Democratization of fashion through blogging

Fashion blogging seems to be the real deal these days. Readers trust and praise the fashion bloggers more than ever, and they even aspire to become like them, secretly wishing to dethrone them one day.

Fashion bloggers are now part of the fashion sphere, but when they first emerged in mid-2000 they were not taken seriously, some people from the industry thinking that they would not last for long. It seems that they did last and the explosion of fashion blogs brought with it both positive and negative aspects for the online audiences; from making fashion available to more people to promoting certain brands that pay them to do this.

Fashion blogs focus on one side of the industry, being self-centered most of the times. Suzy Menkes wrote in an article for the New York Time T Magazine about how bloggers take pride in accepting gifts from fashion brands and how by doing this they cannot be considered serious critics. The bloggers are putting themselves first, in their articles everything being about their preferences. “Judging fashion has become all about me: Look at me wearing the dress! Look at these shoes I have found! Look at me loving this outfit in 15 imagines!”. In this case, the reader receives limited information about the fashion trends and it creates a bubble in which just certain brands or preferences are promoted.

Another drawback of the fashion blogs is the lack of transparency. It is expected for bloggers and brands to work together since bloggers need a revenue and brands the publicity. The problem is that there are many cases in which the bloggers do not specify when they are paid to wear a certain brand and when they are not. For the readers it is essential to know when they are reading a personal, uninfluenced opinion about a brand or when the blogger had an interest in promoting the brand. This difference is important because the recommendations the bloggers make are more powerful than the usual commercials, mainly because people relate to the blogger much better. This relatability made the fashion industry available for a larger public than in the past.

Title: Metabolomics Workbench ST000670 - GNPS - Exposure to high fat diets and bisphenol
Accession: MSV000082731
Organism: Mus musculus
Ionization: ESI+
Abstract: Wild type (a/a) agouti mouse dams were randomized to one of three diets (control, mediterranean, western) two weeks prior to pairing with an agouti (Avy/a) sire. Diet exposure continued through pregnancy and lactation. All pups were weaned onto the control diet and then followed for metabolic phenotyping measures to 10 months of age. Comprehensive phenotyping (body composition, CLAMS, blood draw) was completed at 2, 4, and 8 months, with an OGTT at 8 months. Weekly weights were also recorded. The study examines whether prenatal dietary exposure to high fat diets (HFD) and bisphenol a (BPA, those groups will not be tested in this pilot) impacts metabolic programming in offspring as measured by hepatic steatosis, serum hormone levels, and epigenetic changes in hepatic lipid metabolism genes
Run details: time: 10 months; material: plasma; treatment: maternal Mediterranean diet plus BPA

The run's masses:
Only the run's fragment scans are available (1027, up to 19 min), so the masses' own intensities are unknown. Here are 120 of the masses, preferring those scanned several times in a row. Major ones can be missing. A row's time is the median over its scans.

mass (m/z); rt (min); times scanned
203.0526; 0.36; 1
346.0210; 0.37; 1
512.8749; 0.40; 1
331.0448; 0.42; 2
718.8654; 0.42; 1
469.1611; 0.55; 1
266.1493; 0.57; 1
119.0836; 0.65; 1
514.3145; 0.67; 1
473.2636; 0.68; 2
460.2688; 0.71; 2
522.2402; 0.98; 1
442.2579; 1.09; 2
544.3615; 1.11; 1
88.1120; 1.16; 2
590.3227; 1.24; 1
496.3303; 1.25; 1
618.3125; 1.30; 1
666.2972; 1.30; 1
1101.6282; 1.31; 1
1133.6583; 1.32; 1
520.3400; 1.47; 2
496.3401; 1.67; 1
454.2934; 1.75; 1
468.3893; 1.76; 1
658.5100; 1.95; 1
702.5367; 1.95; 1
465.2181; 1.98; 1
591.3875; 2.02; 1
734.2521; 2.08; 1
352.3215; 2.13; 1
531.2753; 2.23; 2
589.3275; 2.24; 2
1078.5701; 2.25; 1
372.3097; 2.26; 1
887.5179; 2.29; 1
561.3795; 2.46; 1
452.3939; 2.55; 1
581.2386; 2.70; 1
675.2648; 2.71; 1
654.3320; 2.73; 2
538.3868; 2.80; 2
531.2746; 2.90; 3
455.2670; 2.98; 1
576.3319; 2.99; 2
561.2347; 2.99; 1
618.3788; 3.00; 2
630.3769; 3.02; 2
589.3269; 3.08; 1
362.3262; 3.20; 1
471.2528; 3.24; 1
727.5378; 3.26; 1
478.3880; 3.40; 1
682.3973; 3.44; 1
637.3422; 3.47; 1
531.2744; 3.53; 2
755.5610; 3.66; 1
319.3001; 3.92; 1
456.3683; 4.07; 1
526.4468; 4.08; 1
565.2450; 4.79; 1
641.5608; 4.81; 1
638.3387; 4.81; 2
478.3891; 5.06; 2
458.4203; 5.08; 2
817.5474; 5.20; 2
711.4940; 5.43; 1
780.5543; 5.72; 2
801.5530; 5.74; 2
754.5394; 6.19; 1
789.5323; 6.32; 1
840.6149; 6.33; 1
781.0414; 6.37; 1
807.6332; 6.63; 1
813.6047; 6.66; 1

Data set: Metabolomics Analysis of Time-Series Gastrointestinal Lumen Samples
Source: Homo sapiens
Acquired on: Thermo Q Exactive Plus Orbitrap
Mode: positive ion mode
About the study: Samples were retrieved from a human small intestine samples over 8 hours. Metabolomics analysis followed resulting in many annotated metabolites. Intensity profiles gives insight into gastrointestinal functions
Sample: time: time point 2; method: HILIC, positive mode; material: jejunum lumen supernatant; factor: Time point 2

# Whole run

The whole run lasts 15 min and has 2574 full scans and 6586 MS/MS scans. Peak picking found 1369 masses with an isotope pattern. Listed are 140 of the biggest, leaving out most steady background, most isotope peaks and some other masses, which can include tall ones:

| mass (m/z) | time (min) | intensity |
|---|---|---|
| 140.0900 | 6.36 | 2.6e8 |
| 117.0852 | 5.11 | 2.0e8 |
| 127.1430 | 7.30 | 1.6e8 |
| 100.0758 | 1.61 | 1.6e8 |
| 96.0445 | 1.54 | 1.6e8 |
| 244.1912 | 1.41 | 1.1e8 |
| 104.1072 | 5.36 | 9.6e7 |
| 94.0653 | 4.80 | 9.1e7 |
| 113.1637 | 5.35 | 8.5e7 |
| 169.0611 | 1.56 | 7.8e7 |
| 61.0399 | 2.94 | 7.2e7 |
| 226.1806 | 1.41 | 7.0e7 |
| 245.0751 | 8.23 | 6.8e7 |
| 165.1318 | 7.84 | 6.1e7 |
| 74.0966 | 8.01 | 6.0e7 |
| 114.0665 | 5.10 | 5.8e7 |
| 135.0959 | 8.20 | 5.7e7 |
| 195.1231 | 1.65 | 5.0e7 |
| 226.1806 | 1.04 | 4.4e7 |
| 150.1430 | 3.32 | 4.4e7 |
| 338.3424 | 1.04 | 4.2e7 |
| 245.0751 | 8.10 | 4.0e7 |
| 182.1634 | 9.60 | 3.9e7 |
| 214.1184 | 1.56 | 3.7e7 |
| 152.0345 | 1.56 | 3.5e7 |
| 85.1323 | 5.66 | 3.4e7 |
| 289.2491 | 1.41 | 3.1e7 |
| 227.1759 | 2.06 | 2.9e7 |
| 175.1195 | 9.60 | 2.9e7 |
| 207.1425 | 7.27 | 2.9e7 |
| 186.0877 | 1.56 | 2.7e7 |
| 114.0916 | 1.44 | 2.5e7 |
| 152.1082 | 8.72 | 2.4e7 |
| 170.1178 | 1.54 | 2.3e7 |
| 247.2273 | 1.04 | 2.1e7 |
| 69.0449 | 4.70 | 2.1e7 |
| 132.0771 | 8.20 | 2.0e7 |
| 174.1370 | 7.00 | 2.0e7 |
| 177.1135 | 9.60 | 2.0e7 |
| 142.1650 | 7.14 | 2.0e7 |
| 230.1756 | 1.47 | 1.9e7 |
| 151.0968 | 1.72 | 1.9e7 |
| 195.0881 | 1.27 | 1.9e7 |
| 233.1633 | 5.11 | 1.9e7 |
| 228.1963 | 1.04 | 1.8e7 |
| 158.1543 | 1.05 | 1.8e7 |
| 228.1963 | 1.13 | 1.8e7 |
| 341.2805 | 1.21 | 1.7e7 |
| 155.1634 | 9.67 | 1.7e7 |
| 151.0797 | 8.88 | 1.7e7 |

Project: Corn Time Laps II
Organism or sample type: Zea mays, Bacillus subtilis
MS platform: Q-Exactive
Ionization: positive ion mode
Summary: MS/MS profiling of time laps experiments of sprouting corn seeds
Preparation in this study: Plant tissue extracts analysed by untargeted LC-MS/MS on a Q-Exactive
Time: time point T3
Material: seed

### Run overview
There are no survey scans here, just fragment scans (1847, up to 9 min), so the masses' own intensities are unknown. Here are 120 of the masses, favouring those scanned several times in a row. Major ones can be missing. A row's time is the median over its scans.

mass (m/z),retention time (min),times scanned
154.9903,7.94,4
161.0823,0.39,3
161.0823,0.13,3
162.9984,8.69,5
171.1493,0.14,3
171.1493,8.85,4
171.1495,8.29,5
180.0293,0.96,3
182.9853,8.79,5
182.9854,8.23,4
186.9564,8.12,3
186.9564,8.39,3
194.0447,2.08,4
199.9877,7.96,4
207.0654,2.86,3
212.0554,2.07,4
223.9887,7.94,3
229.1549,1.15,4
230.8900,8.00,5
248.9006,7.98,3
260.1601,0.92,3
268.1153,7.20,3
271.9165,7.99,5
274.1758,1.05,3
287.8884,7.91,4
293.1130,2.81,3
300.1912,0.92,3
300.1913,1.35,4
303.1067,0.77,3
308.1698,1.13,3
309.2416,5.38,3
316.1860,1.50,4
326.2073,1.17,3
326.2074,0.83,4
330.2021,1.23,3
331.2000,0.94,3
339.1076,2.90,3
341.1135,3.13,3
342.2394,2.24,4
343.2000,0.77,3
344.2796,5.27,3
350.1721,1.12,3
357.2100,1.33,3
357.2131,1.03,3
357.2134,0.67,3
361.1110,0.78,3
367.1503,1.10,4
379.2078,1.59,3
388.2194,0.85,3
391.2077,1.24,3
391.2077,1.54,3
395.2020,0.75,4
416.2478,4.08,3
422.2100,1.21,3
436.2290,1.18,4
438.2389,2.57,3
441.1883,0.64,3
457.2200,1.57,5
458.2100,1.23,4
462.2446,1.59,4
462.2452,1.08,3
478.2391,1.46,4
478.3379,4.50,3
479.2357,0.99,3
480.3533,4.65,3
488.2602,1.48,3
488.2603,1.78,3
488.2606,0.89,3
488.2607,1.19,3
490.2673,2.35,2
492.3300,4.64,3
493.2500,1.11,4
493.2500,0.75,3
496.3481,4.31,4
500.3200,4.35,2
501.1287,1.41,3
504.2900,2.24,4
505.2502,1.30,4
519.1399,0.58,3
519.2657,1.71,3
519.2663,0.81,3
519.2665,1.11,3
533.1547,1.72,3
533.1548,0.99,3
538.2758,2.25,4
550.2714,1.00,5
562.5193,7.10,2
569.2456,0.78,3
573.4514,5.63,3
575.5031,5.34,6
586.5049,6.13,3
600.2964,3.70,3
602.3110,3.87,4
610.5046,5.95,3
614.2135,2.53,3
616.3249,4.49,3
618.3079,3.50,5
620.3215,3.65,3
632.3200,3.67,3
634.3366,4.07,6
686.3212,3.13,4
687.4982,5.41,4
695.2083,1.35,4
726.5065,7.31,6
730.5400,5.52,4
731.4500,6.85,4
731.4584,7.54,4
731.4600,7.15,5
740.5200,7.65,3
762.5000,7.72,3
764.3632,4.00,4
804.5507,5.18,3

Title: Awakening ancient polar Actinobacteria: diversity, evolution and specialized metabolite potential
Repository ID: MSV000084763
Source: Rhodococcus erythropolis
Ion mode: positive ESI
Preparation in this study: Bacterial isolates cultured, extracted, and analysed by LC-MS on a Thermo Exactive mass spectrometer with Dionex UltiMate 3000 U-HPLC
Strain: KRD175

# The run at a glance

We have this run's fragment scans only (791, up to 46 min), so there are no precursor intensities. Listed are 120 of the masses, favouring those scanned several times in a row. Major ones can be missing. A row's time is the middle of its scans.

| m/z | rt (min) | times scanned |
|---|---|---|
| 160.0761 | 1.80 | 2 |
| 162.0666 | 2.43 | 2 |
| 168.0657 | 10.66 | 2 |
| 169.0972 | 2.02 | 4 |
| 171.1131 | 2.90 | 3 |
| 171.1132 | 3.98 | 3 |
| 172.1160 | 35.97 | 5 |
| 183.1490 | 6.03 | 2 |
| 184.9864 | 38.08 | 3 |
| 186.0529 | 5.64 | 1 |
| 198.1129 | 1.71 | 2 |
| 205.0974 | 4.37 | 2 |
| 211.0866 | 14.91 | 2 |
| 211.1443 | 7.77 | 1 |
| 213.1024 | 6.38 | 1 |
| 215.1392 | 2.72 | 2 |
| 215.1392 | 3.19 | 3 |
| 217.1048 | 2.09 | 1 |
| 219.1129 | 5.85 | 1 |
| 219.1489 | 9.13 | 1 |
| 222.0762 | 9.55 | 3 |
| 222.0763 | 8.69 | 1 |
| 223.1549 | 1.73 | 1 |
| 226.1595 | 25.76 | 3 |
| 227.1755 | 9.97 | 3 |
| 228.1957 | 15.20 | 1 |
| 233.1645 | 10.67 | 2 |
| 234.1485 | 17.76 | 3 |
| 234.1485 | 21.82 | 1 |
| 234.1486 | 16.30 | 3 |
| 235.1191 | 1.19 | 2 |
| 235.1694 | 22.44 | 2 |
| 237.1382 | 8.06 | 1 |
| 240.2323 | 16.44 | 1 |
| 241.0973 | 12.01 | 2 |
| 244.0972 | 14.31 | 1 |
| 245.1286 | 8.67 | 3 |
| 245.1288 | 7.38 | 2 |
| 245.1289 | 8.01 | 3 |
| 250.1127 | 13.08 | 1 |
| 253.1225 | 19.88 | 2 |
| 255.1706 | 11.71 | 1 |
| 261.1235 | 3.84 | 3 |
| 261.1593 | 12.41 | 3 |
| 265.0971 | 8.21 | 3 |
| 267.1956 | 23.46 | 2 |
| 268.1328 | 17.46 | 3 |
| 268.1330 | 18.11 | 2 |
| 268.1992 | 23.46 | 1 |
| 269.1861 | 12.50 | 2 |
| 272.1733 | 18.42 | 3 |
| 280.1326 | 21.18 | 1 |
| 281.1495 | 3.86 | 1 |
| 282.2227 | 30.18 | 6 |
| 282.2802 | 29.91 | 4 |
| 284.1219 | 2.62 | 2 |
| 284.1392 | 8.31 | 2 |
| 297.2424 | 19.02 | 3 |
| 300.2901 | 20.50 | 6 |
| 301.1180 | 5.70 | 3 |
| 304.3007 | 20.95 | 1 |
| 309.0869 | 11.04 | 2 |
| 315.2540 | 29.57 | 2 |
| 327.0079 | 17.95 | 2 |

Actually, fashion blogs started a democratization of fashion. Fashion bloggers transformed an exclusive industry into a more inclusive one by encouraging discussion between consumers, by providing the readers with insights from fashion shows and by promoting accessible fashion items.

The democratization of fashion also led to a connection between the blogger and the reader. The possibility of online readers to comment in an instant on the post of their favorite fashion bloggers creates an intimacy between the two that a magazine is not able to create so fast. As Rocamora explains in Personal Fashion Blogs : Screens and Mirrors in Digital Self-portraits, the comments that readers leave on blogs are evocative of a famous fictional scene involving a mirror: the moment when in the story called Snow White by Brothers Grimm, the queen asks her mirror who the most beautiful woman is. For blogs, the comforting voice belongs to the readers who have left their remarks in the comments section. This also gives power to the audience to express freely what they think about the blogger’s post. But this power can be erased with a click, the blogger being able to delete the negative comments and to present himself/herself just in a positive manner. And this is when the blogs became less democratic.

The explosion of fashion blogging definitely brought some changes in the online readers’ experiences. It had a detrimental effect in the sense that the reader is exposed to biased articles that also have a lack of transparency, so that the audience is deceived. On the other hand, it opened the gates of the fashion kingdom for a wider public, a public that otherwise would not have the chance to understand this industry, which might be the biggest benefit of the fashion blogs.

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